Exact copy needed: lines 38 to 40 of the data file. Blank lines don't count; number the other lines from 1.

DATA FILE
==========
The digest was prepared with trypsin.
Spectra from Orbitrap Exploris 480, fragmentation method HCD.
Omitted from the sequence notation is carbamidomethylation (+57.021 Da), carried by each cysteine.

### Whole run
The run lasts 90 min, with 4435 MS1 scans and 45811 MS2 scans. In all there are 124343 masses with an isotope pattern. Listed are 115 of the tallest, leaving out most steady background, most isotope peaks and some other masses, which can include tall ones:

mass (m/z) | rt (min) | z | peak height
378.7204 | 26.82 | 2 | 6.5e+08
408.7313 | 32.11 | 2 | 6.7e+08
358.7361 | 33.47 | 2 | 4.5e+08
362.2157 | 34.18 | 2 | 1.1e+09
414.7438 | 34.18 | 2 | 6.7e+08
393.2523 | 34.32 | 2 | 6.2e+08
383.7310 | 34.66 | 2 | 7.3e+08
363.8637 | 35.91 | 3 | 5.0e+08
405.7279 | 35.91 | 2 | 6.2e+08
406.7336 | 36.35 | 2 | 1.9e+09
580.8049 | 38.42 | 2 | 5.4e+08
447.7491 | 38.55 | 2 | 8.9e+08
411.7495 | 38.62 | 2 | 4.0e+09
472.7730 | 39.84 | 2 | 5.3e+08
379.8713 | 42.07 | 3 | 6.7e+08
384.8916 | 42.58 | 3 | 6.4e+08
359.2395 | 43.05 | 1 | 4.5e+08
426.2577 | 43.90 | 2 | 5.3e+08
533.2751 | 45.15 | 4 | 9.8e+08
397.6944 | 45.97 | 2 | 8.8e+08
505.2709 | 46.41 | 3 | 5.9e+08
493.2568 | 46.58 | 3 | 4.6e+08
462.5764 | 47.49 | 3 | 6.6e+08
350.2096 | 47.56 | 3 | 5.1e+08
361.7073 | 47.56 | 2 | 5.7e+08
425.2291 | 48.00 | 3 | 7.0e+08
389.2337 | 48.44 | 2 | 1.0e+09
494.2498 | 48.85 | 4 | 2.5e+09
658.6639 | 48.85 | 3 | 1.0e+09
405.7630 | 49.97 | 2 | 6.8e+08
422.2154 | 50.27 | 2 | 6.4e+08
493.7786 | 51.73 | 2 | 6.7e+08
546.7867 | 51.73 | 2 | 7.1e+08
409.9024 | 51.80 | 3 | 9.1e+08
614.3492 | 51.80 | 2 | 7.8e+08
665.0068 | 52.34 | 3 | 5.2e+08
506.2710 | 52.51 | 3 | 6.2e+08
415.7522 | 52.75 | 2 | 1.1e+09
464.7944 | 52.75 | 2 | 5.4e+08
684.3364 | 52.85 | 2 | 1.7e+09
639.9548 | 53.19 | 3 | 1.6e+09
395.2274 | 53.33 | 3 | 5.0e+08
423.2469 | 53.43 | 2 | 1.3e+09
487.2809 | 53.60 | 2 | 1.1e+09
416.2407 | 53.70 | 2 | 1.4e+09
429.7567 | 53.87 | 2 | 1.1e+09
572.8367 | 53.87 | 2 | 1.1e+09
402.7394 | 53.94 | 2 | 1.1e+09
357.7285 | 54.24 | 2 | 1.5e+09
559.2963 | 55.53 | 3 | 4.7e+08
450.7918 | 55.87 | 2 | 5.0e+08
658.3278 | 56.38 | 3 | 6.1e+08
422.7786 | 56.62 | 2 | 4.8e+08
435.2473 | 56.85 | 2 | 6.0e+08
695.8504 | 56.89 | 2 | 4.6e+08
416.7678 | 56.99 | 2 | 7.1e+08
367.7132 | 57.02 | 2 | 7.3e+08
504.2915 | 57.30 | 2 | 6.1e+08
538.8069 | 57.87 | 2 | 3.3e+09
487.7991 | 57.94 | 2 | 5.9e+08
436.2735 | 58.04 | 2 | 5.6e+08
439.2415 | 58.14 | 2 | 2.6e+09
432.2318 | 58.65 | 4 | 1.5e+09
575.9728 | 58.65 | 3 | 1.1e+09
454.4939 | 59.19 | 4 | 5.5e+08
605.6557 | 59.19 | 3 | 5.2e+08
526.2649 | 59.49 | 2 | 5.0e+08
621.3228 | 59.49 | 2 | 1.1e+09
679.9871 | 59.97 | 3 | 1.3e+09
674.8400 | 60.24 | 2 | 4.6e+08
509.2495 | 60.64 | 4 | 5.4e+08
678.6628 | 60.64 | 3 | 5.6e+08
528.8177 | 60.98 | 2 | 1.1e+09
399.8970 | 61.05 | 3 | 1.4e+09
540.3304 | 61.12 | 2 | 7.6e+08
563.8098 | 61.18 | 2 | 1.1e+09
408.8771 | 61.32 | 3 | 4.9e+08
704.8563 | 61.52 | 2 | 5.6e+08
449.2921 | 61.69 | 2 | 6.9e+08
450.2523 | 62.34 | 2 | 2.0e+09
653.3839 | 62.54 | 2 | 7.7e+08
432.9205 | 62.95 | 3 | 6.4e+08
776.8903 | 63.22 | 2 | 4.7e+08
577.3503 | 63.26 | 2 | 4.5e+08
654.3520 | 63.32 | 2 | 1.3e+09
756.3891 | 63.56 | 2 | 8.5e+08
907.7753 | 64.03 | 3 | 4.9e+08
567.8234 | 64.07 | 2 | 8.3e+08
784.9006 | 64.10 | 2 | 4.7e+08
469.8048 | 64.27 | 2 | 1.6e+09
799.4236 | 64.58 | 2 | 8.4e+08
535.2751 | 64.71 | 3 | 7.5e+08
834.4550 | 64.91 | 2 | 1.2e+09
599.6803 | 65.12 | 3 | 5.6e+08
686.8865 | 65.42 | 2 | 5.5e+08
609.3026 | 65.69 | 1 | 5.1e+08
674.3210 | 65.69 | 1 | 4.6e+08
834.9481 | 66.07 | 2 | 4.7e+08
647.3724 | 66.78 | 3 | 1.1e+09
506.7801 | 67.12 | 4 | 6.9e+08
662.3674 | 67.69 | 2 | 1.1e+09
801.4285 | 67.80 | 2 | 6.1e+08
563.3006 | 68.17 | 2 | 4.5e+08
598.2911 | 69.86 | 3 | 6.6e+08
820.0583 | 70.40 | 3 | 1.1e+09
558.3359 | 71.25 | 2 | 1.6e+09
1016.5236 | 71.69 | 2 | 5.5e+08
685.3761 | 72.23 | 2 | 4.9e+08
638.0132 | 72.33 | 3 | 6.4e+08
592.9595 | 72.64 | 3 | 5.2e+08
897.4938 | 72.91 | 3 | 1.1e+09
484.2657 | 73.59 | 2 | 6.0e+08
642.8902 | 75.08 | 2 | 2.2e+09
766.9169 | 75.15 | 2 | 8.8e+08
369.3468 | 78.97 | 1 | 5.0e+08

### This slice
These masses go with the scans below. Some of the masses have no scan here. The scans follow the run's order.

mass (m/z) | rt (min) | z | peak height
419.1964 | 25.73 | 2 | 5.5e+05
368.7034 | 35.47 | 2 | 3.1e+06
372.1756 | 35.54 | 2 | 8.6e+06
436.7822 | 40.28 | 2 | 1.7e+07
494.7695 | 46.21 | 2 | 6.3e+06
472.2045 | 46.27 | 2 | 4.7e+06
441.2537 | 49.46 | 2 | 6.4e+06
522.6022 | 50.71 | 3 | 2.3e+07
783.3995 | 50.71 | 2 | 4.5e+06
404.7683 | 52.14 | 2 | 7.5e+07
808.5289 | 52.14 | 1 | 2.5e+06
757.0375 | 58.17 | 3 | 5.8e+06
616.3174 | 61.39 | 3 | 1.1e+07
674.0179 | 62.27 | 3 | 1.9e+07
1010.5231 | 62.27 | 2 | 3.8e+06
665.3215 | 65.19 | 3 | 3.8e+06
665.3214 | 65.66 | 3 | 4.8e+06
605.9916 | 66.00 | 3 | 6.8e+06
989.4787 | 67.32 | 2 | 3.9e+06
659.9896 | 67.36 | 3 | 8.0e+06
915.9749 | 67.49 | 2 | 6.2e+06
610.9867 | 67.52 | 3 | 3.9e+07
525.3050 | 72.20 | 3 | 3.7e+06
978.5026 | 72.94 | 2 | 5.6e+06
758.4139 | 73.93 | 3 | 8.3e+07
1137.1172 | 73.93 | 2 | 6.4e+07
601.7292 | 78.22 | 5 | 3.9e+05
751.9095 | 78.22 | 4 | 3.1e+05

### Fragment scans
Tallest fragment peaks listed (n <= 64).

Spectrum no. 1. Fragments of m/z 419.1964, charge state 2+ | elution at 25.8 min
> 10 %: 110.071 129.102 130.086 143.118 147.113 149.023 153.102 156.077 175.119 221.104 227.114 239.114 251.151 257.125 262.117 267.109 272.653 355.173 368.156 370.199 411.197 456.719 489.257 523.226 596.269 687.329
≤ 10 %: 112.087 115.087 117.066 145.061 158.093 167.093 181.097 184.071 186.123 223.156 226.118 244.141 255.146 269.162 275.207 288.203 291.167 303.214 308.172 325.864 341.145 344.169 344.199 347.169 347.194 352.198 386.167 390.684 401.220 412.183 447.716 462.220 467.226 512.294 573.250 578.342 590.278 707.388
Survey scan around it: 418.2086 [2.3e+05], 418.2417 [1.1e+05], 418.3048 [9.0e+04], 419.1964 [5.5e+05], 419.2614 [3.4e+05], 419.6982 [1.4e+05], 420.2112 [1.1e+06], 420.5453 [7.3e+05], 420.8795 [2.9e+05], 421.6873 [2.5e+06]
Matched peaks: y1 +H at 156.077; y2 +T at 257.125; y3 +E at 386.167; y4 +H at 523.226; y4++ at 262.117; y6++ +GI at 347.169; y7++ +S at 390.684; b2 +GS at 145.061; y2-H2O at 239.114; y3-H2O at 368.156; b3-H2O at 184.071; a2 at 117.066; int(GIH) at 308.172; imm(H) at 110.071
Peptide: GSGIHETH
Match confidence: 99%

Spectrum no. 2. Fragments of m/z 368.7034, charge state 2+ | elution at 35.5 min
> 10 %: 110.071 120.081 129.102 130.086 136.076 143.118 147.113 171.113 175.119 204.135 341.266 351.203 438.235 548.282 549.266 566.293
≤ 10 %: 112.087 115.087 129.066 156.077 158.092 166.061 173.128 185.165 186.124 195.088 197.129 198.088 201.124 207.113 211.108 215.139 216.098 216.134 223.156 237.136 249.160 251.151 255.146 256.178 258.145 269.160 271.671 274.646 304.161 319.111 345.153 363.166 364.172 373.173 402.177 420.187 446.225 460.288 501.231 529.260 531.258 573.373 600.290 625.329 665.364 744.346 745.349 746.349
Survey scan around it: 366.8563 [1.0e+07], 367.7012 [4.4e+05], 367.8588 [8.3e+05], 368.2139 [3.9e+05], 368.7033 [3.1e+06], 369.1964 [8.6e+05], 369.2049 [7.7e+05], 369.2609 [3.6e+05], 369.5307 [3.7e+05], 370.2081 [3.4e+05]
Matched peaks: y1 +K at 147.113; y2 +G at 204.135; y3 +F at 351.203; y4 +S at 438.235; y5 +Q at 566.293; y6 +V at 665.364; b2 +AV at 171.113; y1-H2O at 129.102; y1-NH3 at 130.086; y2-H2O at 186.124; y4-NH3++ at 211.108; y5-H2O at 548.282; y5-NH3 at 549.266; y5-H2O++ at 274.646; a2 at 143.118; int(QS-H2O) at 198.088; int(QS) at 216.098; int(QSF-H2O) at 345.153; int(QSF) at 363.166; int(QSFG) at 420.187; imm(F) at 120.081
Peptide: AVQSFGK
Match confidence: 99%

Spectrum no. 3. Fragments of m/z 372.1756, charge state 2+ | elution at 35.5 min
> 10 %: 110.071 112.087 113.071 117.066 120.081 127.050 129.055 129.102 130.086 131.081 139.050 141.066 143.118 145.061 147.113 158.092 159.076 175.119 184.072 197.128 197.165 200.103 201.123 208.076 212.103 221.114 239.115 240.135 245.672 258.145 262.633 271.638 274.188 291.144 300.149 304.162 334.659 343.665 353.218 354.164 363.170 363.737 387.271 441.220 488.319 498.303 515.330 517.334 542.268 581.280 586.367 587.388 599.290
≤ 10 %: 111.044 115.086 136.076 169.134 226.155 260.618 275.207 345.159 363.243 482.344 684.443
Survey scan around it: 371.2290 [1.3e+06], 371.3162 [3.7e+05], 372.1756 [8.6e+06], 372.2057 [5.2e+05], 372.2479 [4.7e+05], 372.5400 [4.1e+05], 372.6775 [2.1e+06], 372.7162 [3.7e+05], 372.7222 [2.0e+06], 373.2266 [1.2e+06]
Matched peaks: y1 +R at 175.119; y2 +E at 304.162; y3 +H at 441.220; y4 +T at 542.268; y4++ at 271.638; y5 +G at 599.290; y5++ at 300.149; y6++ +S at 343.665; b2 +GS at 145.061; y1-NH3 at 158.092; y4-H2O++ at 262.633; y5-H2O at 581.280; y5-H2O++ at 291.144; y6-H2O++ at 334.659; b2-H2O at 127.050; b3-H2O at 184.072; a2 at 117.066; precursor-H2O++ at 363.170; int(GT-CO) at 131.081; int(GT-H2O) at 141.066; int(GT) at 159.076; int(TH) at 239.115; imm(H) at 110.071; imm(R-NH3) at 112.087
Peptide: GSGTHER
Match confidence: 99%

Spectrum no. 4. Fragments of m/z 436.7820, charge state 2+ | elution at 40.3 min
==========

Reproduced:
493.7786 | 51.73 | 2 | 6.7e+08
546.7867 | 51.73 | 2 | 7.1e+08
409.9024 | 51.80 | 3 | 9.1e+08